MCA examines the relationships between several categorical independent variables and a single dependent variable, and determines the effects of each predictor before and after adjustment for its inter-correlations with other predictors in the analysis. It also provides information about the bivariate and multivariate relationships between the predictors and the dependent variable.
The dependent variables must be measured on an interval scale or must be a dichotomy. Predictor variables must be categorical, preferably with six or fewer categories.
See Andrews, F. M., J. N. Morgan, J. A. Sonquist and L. Klem. Multiple Classification Analysis. Second edition. Ann Arbor: Institute for Social Research, The University of Michigan, 1973 for a complete description of the methodology used.
Dependent Variable Statistics: For the dependent variable (Y):
Standard deviation (square root of unbiased estimator of the population variance.)
Sum of Y
Sum of Y-squared
Total sum of squares
Explained sum of squares
Residual sum of squares
Number of cases used in the analysis
The sum of weights
Independent Variable Category Statistics: For each category of an independent variable:
The number of cases (raw, weighted, and percentages)
Mean and standard deviation
Deviation of the category mean (unadjusted and adjusted)
Adjusted class mean MCA coefficient
Eta and eta squared
Partial beta and beta-squared coefficients
Unadjusted and adjusted sum of squares
Bivariate frequency tables for every pair of predictors (optional)
One-Way Analysis of Variance Summary Statistics: If only one independent variable is specified, the following are printed:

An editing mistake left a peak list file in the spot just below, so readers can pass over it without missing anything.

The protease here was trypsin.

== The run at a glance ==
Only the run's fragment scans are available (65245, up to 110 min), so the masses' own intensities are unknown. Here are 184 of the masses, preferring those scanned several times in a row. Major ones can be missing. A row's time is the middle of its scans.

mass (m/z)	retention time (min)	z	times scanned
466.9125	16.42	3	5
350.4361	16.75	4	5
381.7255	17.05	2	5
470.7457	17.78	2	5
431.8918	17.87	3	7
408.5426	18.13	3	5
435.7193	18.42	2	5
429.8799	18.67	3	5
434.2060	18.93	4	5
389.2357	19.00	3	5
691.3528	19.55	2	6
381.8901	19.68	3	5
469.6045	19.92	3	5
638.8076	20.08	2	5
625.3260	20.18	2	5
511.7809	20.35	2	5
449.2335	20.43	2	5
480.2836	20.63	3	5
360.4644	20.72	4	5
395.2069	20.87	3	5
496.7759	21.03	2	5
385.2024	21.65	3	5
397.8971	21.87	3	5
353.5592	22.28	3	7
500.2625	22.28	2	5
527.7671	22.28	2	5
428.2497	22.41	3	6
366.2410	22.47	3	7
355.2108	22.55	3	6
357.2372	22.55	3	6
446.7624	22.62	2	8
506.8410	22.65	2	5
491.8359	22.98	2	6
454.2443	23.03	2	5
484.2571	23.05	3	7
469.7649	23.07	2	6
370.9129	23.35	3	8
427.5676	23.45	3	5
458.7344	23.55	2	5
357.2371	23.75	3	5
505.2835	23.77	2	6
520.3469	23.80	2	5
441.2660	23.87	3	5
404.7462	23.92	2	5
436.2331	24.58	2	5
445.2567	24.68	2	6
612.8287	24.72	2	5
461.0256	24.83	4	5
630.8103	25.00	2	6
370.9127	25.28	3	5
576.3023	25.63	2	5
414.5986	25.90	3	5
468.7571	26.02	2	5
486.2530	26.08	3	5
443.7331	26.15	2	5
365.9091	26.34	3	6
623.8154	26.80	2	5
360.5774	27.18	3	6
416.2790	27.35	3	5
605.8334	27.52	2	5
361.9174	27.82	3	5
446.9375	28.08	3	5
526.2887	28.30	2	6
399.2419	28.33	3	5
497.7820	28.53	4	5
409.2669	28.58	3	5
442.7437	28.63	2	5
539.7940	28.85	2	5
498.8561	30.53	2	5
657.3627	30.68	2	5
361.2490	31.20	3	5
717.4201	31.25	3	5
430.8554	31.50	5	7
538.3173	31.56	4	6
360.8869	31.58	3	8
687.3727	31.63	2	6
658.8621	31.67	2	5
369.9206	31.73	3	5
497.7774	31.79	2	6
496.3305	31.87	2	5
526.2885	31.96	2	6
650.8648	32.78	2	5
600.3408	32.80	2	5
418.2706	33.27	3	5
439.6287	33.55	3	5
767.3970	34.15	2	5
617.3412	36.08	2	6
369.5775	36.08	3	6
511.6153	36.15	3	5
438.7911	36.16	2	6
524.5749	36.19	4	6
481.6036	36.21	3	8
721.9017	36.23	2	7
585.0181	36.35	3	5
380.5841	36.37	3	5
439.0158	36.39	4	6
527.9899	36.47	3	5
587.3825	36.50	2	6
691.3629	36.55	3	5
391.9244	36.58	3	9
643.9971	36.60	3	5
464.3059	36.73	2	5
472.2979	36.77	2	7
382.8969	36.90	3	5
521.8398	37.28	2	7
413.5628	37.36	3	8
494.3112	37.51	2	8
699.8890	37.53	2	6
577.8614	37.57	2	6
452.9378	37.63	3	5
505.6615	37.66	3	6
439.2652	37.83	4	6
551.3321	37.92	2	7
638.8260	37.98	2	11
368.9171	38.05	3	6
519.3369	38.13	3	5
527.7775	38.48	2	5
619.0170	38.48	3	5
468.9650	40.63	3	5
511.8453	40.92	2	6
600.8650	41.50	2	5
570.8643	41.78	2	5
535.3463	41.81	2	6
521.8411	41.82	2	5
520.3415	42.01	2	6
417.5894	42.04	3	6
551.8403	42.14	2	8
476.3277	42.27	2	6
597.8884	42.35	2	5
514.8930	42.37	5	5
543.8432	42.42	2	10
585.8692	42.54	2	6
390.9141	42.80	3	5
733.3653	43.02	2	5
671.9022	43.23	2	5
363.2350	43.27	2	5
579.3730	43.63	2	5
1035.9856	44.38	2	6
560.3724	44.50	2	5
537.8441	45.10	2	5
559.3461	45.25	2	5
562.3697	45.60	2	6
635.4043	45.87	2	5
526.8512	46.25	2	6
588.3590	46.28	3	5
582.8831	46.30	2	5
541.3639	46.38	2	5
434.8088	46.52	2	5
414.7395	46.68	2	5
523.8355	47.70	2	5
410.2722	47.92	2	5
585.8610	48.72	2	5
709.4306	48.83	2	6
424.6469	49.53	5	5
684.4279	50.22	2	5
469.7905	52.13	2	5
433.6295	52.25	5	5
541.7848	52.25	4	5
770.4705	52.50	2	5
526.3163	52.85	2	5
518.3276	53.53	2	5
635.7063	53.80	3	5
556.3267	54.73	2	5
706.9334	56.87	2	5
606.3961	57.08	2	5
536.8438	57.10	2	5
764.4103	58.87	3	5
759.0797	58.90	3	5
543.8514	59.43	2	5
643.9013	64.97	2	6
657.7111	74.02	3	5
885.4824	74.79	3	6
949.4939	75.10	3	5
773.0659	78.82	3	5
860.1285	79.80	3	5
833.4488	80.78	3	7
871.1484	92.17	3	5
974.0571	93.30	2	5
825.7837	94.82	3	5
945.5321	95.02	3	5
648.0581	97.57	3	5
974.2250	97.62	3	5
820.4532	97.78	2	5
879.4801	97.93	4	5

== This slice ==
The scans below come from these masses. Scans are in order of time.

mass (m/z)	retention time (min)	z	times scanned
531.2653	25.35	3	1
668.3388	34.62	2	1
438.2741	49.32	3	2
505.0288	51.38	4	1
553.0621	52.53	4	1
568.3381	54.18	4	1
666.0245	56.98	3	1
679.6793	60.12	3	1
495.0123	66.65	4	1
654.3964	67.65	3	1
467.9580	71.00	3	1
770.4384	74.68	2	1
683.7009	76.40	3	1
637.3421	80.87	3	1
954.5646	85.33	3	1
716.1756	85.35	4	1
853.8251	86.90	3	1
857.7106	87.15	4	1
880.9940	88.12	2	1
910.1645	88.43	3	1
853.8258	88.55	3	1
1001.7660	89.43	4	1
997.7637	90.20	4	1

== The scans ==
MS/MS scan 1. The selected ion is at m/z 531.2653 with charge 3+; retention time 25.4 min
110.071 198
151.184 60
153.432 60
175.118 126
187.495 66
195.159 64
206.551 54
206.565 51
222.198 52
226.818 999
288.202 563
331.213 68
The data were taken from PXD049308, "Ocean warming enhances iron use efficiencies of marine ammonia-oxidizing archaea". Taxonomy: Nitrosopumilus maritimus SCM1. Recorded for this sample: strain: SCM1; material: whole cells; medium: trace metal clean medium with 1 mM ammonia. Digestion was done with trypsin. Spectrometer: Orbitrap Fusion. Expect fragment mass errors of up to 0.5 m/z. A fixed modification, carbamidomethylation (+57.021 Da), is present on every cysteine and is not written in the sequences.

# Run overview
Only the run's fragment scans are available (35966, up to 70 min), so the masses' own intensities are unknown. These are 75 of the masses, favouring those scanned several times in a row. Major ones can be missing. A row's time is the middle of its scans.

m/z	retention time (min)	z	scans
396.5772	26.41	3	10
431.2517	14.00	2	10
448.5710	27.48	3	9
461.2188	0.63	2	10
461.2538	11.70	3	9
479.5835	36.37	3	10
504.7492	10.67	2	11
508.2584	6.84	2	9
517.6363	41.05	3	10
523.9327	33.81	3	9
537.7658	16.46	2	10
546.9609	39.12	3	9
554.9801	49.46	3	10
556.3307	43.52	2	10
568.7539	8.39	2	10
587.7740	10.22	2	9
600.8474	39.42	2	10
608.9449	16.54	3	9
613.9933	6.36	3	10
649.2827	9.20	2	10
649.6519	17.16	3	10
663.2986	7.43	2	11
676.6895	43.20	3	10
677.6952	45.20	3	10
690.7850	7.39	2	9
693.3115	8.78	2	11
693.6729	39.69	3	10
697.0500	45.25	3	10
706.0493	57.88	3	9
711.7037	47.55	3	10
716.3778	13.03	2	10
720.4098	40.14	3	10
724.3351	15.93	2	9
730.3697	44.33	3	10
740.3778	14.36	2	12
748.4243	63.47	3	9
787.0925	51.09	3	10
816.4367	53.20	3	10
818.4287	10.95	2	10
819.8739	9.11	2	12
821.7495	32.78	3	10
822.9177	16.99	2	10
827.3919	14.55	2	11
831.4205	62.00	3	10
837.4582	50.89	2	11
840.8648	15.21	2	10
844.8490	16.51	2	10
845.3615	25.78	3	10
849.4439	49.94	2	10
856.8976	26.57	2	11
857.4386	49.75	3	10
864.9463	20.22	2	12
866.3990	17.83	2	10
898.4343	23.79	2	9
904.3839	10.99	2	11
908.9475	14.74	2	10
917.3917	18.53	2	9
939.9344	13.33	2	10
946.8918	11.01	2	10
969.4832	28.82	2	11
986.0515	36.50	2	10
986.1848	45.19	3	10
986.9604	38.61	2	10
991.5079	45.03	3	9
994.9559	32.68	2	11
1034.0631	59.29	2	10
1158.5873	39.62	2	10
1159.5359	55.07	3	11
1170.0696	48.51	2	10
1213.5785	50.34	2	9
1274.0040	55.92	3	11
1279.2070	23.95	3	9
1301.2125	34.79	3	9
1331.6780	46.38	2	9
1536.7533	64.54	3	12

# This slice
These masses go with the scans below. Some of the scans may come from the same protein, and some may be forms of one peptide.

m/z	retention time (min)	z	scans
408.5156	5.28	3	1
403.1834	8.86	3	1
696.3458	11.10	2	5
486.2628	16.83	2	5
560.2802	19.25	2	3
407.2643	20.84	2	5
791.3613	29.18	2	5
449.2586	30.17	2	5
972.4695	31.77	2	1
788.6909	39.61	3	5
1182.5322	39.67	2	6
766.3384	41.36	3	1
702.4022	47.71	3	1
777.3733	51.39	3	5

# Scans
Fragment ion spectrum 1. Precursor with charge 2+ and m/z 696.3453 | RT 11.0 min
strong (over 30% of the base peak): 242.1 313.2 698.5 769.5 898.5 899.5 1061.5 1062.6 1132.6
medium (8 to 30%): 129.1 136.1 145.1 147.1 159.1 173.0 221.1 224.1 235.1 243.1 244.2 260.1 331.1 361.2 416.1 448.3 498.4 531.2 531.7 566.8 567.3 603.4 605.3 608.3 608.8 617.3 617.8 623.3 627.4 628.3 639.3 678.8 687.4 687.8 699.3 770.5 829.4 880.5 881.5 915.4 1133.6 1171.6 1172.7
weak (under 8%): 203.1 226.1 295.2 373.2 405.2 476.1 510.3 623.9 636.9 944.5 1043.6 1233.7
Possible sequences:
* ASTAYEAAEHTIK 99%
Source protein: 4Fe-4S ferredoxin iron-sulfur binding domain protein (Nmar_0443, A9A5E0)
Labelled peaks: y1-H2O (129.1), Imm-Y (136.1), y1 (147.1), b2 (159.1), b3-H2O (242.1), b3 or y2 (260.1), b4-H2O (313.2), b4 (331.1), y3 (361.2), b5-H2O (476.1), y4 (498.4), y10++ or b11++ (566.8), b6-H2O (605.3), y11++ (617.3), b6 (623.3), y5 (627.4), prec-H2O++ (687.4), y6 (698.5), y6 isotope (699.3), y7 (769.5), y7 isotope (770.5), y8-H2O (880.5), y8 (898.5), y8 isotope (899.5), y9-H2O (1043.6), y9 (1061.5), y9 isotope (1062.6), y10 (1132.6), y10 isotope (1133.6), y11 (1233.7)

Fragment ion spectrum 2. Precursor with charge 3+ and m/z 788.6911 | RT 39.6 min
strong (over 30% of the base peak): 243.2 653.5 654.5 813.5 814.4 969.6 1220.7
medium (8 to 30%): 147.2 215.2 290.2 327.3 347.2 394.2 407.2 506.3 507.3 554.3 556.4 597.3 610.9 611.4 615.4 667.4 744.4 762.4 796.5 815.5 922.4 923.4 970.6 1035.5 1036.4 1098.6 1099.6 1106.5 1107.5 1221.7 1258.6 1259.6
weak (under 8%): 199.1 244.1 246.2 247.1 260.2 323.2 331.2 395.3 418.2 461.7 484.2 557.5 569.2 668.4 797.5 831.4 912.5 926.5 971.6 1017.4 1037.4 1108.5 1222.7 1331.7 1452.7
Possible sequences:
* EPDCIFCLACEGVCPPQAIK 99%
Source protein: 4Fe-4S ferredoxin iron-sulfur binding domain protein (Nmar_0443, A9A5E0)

Adjusted eta and eta squared
Total sum of squares
Between-mean sum of squares
Within-groups sum of squares
F value (degrees of freedom are printed)
The major interpretation in a MCA is of the adjusted and unadjusted coefficients printed out for each subclass. In a population where there was no correlation among the predictors, the observations in one class of characteristic A would be distributed over all classes of the other characteristics in a fashion identical to the way in which those in other classes of A were distributed. Hence, the unadjusted mean Y for each subclass of A would be an unbiased estimate of the effect of belonging to that class of characteristic A. In the real world, however, characteristics are correlated. Young people are more likely to be in lower income groups, and in higher education groups than are older people. The multivariate process is essentially one of adjusting for these "non-orthogonalities." The adjusted means are estimates of what the mean would have been if the group had been exactly like the total population in its distribution over all the other predictor classifications. It is useful not only to have the "pure" effects of each class adjusted for all the other characteristics, but also to see how these adjusted effects differ from the unadjusted effects.
The adjusted coefficients for any predictor may be considered an estimate of the effect of that predictor alone "holding constant" all other predictors in the analysis. Differences between the adjusted and unadjusted coefficients can be analyzed, and explanations for these differences may often be found in the two-way tables of predictors. It is often valuable to compare the coefficients within a predictor to see whether there is a pattern or, possibly, a lack of pattern which is of theoretical interest.
Presentation of Results
It is most informative to present first the etas and betas, measures of the relative importance of each predictor singly and in competition with the others, and then to present the unadjusted and adjusted sub-group averages, together with a detailed description of what the subclasses represent and with the number of cases in each. The number of cases it is an indicator of the potential variability of the estimates. Multiple R2 unadjusted and multiple R2 adjusted are also usually reported.
Examples of presentation of MCA results can be found in Barfield and Morgan (1969), Blumenthal, Kahn, Andrews and Head (1972), Johnston and Bachman (1972), Johnston (1973), Katona, Strumpel and Zahn (1971), Morgan. David, Cohen and Brazes' (1962), Mueller (1969), and Pelz and Andrews (1966).
Example: Predicting income (V268) from occupation, marital status, and education.